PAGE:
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  1. Lewdog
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    Lewdog Come ova here and give me kisses! Supporter Contributor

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    Assisted Suicide?

    Discussion in 'Debate Room' started by Lewdog, Nov 10, 2013.

    It's been awhile since Dr. Jack Kevorkian was in the news, but I still wonder about this subject quite often. What are people's views of assisted suicide? What would be the cases that you think it should be legal, if at all?

    I think there are some good things that could come from it, if society could get by the idea that we are mortal, we aren't going to live forever, so it should be about the quality of life and not the quantity. If people were allowed to do it under supervised boundaries think what that could open the medical world and others up to! Do you think the transplant lists would still be so long? All of those people that are sick and going to die, would be able to donate their organs instead of them going to waste when the person wants to die anyway.

    Thoughts?
     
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  2. GingerCoffee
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    GingerCoffee Web Surfer Girl Contributor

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    People at the end of life should have a right to end their suffering. Defining "at the end of life" is not an easy thing to do. I've seen more than a few people taken off a ventilator to die and the usual protocol is morphine sulphate IV, 'for comfort' but we (as in the nursing and medical staff) know it also suppresses residual breathing.

    When my father was dying, he asked me, "is this what it's like". I was taken aback when I answered, no, he didn't appear to be at death's door, and he unexpectedly expressed his frustration. I didn't know until then that he was asking for it to be over with. I told my mom to give him all the pain meds he wanted, and a few other things. He died within the week. I never asked her how many pain pills she gave him. It wasn't a question anyone needed an answer to.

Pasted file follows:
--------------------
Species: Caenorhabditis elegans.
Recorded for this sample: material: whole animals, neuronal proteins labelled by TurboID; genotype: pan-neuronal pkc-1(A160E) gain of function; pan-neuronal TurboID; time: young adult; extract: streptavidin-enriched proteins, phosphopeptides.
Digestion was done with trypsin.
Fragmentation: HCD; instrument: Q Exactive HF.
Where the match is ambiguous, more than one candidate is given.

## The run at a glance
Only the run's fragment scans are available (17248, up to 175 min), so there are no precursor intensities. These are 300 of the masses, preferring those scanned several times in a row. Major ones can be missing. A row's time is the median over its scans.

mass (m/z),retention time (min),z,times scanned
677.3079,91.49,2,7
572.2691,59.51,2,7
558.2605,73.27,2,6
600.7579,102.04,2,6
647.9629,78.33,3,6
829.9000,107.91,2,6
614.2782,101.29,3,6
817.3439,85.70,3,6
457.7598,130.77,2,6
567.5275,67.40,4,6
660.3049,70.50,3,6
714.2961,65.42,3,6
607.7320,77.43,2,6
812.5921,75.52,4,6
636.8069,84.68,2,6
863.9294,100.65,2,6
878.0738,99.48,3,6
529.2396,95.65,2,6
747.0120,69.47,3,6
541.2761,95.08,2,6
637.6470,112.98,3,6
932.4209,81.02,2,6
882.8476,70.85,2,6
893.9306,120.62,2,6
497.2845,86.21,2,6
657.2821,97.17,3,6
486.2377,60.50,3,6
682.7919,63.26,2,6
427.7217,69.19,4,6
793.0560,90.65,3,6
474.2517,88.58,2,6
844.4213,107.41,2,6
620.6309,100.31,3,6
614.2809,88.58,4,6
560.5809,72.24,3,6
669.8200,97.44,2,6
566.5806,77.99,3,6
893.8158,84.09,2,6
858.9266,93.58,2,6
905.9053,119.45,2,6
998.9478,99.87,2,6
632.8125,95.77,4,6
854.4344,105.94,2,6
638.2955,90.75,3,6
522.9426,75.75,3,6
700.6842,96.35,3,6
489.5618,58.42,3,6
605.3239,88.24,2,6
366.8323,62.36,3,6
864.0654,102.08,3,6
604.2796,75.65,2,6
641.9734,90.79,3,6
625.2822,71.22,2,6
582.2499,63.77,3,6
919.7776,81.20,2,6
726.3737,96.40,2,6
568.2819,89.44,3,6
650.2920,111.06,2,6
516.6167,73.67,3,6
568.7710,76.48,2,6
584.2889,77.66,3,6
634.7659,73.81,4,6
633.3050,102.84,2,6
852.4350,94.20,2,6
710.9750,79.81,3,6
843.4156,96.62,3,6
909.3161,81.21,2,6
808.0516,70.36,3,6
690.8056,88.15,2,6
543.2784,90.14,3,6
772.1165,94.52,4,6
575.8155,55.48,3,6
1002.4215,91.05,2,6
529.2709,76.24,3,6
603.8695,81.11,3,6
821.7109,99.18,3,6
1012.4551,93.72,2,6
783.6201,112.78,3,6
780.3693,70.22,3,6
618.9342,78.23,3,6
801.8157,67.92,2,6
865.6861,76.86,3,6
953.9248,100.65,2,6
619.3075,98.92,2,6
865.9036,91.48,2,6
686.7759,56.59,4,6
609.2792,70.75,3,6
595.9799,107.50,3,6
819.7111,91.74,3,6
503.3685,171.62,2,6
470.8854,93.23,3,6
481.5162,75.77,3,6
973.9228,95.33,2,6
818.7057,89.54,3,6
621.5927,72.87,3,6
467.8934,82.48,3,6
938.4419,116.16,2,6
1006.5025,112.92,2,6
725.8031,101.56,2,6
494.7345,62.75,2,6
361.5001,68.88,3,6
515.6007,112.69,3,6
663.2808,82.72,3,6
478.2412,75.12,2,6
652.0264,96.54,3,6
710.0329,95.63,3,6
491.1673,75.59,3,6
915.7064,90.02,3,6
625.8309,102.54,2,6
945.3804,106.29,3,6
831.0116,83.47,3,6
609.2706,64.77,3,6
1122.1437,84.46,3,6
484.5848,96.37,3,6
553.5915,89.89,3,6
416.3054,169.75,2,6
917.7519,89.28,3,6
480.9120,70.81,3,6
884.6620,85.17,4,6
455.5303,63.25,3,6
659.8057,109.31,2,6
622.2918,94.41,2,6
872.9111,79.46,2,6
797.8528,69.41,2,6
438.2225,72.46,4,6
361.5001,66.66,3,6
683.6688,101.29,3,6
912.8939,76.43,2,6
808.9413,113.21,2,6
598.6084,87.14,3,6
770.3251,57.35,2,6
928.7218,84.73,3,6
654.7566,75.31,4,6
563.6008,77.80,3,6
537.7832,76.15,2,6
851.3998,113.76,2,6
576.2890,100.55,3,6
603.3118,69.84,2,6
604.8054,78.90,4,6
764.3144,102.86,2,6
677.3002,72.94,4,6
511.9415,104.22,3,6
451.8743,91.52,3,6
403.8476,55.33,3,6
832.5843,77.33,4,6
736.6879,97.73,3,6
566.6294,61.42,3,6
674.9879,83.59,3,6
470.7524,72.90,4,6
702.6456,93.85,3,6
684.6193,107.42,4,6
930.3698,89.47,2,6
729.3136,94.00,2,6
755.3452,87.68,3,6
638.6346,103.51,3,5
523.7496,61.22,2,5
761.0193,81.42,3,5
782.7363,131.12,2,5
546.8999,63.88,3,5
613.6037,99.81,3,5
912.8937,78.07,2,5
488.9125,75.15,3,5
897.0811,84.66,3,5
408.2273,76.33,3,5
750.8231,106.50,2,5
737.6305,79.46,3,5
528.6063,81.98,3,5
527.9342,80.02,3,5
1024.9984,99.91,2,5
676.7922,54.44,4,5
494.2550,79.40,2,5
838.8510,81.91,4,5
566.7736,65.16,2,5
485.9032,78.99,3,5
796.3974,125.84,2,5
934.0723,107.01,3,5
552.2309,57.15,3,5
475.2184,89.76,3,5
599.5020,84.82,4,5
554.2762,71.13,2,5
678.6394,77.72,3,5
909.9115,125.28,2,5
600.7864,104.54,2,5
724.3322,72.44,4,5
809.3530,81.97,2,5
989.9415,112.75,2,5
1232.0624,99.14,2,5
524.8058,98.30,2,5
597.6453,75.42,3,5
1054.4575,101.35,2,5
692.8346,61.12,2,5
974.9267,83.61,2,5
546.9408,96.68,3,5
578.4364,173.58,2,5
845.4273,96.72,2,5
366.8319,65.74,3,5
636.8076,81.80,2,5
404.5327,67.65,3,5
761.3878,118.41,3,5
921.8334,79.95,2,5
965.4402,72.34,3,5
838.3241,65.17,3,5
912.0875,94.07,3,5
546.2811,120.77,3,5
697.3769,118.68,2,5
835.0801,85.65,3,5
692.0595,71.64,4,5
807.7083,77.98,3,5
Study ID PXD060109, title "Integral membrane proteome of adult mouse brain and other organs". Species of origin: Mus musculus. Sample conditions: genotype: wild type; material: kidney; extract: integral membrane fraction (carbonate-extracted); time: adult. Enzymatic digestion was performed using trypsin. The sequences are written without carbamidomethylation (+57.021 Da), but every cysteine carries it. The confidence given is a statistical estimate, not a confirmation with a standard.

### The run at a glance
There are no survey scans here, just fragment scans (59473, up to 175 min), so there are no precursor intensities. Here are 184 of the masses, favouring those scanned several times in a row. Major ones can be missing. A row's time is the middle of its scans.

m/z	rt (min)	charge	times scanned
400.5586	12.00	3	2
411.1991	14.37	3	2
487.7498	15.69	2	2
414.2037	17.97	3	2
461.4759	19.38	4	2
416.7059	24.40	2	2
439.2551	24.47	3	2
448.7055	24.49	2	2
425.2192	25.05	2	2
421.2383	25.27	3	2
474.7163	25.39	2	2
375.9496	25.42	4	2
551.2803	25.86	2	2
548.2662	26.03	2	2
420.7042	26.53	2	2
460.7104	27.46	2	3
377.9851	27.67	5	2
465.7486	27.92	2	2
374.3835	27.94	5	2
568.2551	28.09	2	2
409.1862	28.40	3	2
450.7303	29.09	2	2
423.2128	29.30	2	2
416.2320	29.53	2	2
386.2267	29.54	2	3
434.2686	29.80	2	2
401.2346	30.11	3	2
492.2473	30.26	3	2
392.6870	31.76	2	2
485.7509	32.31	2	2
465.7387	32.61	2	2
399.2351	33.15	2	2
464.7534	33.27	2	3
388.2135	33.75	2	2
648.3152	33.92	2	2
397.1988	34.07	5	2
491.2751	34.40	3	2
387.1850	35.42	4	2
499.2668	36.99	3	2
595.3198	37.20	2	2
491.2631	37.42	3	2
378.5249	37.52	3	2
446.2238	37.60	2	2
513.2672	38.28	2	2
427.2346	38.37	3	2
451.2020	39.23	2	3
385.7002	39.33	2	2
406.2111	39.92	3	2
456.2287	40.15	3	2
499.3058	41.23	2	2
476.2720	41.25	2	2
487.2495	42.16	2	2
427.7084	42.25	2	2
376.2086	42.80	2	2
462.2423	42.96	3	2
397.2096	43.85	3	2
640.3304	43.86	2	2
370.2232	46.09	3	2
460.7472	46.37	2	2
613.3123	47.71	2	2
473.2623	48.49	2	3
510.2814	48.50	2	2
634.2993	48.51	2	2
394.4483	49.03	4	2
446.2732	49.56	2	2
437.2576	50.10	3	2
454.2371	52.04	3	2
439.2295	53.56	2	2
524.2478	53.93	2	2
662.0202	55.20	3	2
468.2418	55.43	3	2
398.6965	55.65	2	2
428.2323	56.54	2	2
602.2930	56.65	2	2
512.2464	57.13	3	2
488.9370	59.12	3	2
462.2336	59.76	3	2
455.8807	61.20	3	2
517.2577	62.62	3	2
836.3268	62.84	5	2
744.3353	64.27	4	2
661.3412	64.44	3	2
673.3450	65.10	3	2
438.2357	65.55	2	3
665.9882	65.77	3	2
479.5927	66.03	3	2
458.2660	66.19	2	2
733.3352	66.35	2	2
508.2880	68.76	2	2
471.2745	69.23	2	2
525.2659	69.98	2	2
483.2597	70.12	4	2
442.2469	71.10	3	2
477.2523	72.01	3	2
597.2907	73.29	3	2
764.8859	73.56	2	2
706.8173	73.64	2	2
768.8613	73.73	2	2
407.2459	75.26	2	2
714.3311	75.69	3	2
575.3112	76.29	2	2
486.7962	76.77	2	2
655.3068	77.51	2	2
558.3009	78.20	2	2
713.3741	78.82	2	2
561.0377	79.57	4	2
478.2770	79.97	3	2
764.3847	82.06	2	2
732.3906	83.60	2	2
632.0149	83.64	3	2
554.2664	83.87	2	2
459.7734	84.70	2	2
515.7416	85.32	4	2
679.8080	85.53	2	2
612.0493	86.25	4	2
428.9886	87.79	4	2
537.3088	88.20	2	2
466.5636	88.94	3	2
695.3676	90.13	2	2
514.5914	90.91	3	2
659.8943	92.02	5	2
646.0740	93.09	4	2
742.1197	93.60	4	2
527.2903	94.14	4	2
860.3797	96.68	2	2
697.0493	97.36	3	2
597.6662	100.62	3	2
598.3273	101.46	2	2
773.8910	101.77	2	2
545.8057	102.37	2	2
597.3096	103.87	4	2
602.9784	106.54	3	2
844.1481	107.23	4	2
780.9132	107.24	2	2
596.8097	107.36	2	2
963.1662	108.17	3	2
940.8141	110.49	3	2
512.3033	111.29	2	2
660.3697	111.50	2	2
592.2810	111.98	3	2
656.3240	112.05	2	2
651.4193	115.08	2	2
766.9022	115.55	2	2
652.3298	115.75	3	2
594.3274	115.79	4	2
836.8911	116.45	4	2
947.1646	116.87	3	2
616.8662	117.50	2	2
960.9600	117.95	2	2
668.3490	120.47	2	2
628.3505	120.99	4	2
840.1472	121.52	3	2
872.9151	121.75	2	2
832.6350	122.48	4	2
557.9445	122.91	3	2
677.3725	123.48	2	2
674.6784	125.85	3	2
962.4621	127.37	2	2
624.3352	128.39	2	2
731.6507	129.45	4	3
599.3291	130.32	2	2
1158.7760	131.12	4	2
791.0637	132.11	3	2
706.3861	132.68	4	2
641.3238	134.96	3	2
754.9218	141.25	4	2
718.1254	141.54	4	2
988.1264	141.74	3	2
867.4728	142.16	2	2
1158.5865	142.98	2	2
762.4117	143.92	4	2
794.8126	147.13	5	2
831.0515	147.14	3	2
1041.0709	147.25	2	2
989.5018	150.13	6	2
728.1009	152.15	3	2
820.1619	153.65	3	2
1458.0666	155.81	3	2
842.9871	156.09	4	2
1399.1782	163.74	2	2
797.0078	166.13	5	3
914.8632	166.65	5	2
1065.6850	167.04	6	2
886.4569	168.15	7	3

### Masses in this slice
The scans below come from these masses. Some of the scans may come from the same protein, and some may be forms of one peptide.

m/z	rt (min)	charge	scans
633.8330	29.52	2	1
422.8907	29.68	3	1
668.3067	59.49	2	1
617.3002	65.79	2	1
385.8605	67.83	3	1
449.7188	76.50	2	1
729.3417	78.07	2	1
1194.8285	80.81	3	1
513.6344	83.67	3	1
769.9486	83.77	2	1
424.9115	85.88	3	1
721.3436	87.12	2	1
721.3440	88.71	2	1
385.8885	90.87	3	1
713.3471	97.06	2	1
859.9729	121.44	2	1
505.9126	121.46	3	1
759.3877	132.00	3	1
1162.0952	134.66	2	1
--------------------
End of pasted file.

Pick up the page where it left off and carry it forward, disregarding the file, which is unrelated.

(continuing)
Public TV had an excellent POV or Independent Lens (don't recall which) program on people with terminal cancer going to another country to have control over that end of life decision. Shame on those who would deny people their own choices when they are dying.

    Kevorkian, on the other hand, helped people die who were not terminally ill. I don't think he considered mental illness is treatable, so he lost my support when he went too far.
     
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  3. Lewdog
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    Lewdog Come ova here and give me kisses! Supporter Contributor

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    Mental illness can be a touchy subject. It's not really 'treatable' in my opinion, but in some instances it can be 'managed.' The thing is, once again, if it is about the quality of life, mental illness can torture people for years, and to some, eventually to a point where they commit suicide...alone...painfully. Why put people through that, but yet make it easy for a person with cancer?
     
  4. GingerCoffee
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    GingerCoffee Web Surfer Girl Contributor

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    'Managed' is 'treatment' in lots of cases. Not sure why you think it isn't. A diabetic, for example, is managed. HIV and most breast cancer is 'managed' these days rather than being fatal.

    If someone has intractable depression that's unusual.
     
  5. Lewdog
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    Lewdog Come ova here and give me kisses! Supporter Contributor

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    Why? Because the people with the mental illness has a likely chance of going off their medication and missing treatment unless they have someone helping them, and that isn't always available. Have you looked at the percentages of people in prison with mental illness? There are more illnesses than just depression. Why is it that when you ask experts if there is a cure for sex offenders they say no, but you think that management is treatment? Sex offenders have a mental illness. The largest problem with mental illness and its perception today by society, is that people so often fake it. What that does is make it harder on those that actually suffer from the problem.
     
  6. obsidian_cicatrix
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    obsidian_cicatrix I ink, therefore I am. Contributor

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    Being one of those 'mentally ill' people, for my own safety, I'm not going to hang around here too long. It's not good for my health.

    But, before I go, and since this is a writers' site, I thought the words of one of the world's most popular authors who has a personal stake in assisted suicide might be worth considering.